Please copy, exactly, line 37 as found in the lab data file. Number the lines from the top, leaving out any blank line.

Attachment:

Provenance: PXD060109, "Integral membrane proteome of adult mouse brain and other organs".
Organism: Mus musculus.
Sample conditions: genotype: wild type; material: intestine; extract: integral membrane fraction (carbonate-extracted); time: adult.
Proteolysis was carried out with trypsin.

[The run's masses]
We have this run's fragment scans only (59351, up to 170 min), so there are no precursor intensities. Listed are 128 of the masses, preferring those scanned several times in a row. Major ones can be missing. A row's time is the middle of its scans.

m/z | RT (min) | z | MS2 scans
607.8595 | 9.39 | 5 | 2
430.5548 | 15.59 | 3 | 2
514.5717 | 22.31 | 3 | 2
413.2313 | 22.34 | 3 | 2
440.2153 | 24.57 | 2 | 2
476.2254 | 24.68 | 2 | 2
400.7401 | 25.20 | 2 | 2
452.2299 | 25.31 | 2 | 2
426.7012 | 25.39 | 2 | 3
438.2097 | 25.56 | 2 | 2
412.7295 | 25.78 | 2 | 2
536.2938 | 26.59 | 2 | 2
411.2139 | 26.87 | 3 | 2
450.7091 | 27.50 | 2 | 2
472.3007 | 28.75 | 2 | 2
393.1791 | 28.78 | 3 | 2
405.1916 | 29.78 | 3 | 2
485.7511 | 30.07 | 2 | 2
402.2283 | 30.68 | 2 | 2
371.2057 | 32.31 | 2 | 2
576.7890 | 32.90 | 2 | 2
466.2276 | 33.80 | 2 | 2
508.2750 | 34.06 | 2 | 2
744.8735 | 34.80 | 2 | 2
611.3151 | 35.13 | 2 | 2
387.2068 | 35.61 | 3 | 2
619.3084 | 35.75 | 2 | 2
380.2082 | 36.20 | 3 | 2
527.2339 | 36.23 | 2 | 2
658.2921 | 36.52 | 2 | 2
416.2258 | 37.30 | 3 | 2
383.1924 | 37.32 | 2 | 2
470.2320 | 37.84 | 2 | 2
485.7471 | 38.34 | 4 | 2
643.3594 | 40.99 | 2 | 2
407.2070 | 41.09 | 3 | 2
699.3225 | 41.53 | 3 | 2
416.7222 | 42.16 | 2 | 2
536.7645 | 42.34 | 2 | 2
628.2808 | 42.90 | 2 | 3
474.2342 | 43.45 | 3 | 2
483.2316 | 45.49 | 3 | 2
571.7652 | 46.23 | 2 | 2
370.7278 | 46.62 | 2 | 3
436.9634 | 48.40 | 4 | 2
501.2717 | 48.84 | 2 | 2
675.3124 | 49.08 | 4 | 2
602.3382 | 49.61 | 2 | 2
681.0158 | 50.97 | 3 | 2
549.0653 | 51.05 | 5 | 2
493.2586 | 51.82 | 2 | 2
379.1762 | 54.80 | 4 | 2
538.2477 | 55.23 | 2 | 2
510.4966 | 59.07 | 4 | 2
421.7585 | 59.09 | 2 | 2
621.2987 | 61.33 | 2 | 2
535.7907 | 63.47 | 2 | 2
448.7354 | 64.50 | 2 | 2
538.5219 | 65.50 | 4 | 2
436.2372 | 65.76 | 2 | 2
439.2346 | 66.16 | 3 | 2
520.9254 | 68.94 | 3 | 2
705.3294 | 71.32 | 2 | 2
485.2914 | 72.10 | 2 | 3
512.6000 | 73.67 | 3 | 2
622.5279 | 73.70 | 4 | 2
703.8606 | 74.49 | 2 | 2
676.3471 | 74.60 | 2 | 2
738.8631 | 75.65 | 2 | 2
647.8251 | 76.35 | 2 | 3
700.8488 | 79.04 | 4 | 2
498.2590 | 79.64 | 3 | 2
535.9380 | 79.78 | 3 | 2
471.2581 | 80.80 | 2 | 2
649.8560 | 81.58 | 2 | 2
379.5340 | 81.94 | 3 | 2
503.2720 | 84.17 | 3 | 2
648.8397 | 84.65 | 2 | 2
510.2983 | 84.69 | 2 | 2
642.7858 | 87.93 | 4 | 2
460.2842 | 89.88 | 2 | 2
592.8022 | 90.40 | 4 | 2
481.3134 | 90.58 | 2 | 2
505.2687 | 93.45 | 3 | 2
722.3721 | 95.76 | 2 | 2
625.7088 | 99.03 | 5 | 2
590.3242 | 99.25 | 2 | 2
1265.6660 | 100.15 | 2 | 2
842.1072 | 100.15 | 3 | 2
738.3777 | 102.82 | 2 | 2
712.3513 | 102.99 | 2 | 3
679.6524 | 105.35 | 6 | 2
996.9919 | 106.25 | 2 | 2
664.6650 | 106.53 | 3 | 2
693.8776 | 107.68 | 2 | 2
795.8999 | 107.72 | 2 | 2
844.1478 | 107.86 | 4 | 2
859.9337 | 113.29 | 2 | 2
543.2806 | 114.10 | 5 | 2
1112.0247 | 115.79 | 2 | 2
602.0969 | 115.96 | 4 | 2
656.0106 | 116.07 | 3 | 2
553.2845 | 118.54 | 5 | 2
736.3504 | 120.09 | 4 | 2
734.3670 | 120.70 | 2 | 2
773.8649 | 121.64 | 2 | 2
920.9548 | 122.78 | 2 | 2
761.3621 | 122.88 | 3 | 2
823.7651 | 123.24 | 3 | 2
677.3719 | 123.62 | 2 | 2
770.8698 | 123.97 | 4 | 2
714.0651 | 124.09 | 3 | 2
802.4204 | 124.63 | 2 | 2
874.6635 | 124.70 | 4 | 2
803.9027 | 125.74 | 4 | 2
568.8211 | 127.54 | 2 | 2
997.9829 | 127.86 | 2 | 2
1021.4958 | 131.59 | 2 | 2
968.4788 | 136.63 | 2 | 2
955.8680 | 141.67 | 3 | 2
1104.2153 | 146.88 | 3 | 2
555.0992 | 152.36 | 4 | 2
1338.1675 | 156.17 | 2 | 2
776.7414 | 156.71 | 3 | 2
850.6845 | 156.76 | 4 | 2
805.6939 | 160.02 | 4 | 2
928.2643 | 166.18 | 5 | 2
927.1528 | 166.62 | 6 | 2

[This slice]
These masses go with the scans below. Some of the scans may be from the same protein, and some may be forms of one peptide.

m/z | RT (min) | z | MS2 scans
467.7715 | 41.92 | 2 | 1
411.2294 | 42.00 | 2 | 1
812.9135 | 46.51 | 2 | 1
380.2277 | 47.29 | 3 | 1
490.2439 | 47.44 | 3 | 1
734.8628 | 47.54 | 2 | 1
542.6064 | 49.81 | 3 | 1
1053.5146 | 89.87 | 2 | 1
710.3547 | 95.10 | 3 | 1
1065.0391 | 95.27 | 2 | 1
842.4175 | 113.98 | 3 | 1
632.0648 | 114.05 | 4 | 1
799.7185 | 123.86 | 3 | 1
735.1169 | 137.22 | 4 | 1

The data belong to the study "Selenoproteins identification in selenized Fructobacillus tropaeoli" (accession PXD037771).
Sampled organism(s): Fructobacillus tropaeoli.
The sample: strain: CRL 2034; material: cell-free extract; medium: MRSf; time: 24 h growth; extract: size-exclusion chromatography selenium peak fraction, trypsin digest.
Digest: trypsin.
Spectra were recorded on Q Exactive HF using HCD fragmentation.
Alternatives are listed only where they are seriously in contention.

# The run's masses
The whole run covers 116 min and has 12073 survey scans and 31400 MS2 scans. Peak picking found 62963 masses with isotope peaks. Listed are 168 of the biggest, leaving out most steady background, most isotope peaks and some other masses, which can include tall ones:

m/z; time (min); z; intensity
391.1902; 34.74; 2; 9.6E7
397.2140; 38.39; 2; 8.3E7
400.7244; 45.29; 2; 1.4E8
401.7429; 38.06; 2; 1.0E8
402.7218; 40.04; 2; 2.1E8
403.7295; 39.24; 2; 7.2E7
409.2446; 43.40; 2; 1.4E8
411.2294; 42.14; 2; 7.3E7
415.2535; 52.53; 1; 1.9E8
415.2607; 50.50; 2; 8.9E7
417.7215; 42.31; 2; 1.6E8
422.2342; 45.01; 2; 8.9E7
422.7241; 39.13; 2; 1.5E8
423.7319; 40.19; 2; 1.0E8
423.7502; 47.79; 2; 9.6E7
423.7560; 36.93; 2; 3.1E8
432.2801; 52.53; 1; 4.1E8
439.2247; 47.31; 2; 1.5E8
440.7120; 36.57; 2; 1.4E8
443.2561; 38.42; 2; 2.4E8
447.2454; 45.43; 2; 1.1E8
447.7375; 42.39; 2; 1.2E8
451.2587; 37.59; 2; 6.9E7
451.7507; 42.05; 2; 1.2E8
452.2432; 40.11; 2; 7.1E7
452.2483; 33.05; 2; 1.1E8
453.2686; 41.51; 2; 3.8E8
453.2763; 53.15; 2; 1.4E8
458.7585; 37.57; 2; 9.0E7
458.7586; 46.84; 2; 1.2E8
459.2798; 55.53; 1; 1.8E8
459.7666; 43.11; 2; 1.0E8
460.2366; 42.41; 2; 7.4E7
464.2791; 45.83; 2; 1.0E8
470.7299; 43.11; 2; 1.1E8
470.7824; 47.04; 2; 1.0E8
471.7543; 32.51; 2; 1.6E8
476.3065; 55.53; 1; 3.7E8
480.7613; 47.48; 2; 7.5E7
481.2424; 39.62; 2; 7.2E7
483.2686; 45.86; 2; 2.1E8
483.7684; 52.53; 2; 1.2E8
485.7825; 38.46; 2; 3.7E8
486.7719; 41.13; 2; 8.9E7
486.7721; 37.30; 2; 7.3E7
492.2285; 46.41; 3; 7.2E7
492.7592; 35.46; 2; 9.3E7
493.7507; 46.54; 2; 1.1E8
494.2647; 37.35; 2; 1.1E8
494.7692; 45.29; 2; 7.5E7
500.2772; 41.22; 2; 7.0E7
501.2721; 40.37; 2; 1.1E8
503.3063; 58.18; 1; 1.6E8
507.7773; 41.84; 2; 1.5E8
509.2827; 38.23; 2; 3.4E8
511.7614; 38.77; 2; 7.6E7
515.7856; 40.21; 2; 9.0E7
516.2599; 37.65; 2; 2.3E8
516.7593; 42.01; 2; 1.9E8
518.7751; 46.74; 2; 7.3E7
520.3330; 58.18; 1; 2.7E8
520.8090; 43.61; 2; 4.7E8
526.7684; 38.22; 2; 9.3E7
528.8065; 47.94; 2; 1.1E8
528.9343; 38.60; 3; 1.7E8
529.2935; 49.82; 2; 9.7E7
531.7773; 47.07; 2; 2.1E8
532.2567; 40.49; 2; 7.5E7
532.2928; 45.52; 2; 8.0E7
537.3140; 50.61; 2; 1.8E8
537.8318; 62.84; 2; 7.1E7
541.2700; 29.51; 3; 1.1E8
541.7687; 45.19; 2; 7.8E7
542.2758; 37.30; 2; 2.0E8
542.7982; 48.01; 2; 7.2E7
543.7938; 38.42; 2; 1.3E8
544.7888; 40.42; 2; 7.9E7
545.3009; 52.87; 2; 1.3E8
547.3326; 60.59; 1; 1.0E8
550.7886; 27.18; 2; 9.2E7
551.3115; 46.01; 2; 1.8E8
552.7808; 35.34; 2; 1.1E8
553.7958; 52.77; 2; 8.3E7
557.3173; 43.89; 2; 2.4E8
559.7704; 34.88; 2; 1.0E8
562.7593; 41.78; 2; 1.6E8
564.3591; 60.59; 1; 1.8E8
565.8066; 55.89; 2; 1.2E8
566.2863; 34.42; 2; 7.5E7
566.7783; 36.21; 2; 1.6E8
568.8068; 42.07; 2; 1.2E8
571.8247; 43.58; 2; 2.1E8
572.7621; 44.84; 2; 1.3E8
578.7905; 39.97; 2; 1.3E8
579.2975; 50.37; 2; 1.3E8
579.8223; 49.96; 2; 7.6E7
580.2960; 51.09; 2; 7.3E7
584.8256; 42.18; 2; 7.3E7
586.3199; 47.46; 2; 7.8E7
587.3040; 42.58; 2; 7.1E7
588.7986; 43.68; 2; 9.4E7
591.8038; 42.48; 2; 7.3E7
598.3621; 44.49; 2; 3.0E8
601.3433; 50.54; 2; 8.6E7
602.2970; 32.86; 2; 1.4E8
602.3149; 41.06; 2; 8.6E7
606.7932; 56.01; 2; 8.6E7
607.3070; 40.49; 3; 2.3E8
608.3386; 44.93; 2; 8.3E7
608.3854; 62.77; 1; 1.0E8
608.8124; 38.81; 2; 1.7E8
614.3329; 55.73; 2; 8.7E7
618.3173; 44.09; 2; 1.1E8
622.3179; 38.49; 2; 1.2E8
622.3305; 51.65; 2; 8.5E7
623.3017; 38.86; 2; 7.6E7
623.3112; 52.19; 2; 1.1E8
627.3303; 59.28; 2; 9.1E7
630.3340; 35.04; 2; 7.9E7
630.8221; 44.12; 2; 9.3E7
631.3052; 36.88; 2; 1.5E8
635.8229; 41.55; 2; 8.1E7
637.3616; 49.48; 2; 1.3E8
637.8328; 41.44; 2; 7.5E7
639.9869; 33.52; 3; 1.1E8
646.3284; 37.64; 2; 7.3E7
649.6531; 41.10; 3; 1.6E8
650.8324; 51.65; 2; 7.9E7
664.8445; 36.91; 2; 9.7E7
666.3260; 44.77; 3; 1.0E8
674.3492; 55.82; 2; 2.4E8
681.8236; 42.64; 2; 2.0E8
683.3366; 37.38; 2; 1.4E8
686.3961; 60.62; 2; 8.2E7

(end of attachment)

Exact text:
658.2921 | 36.52 | 2 | 2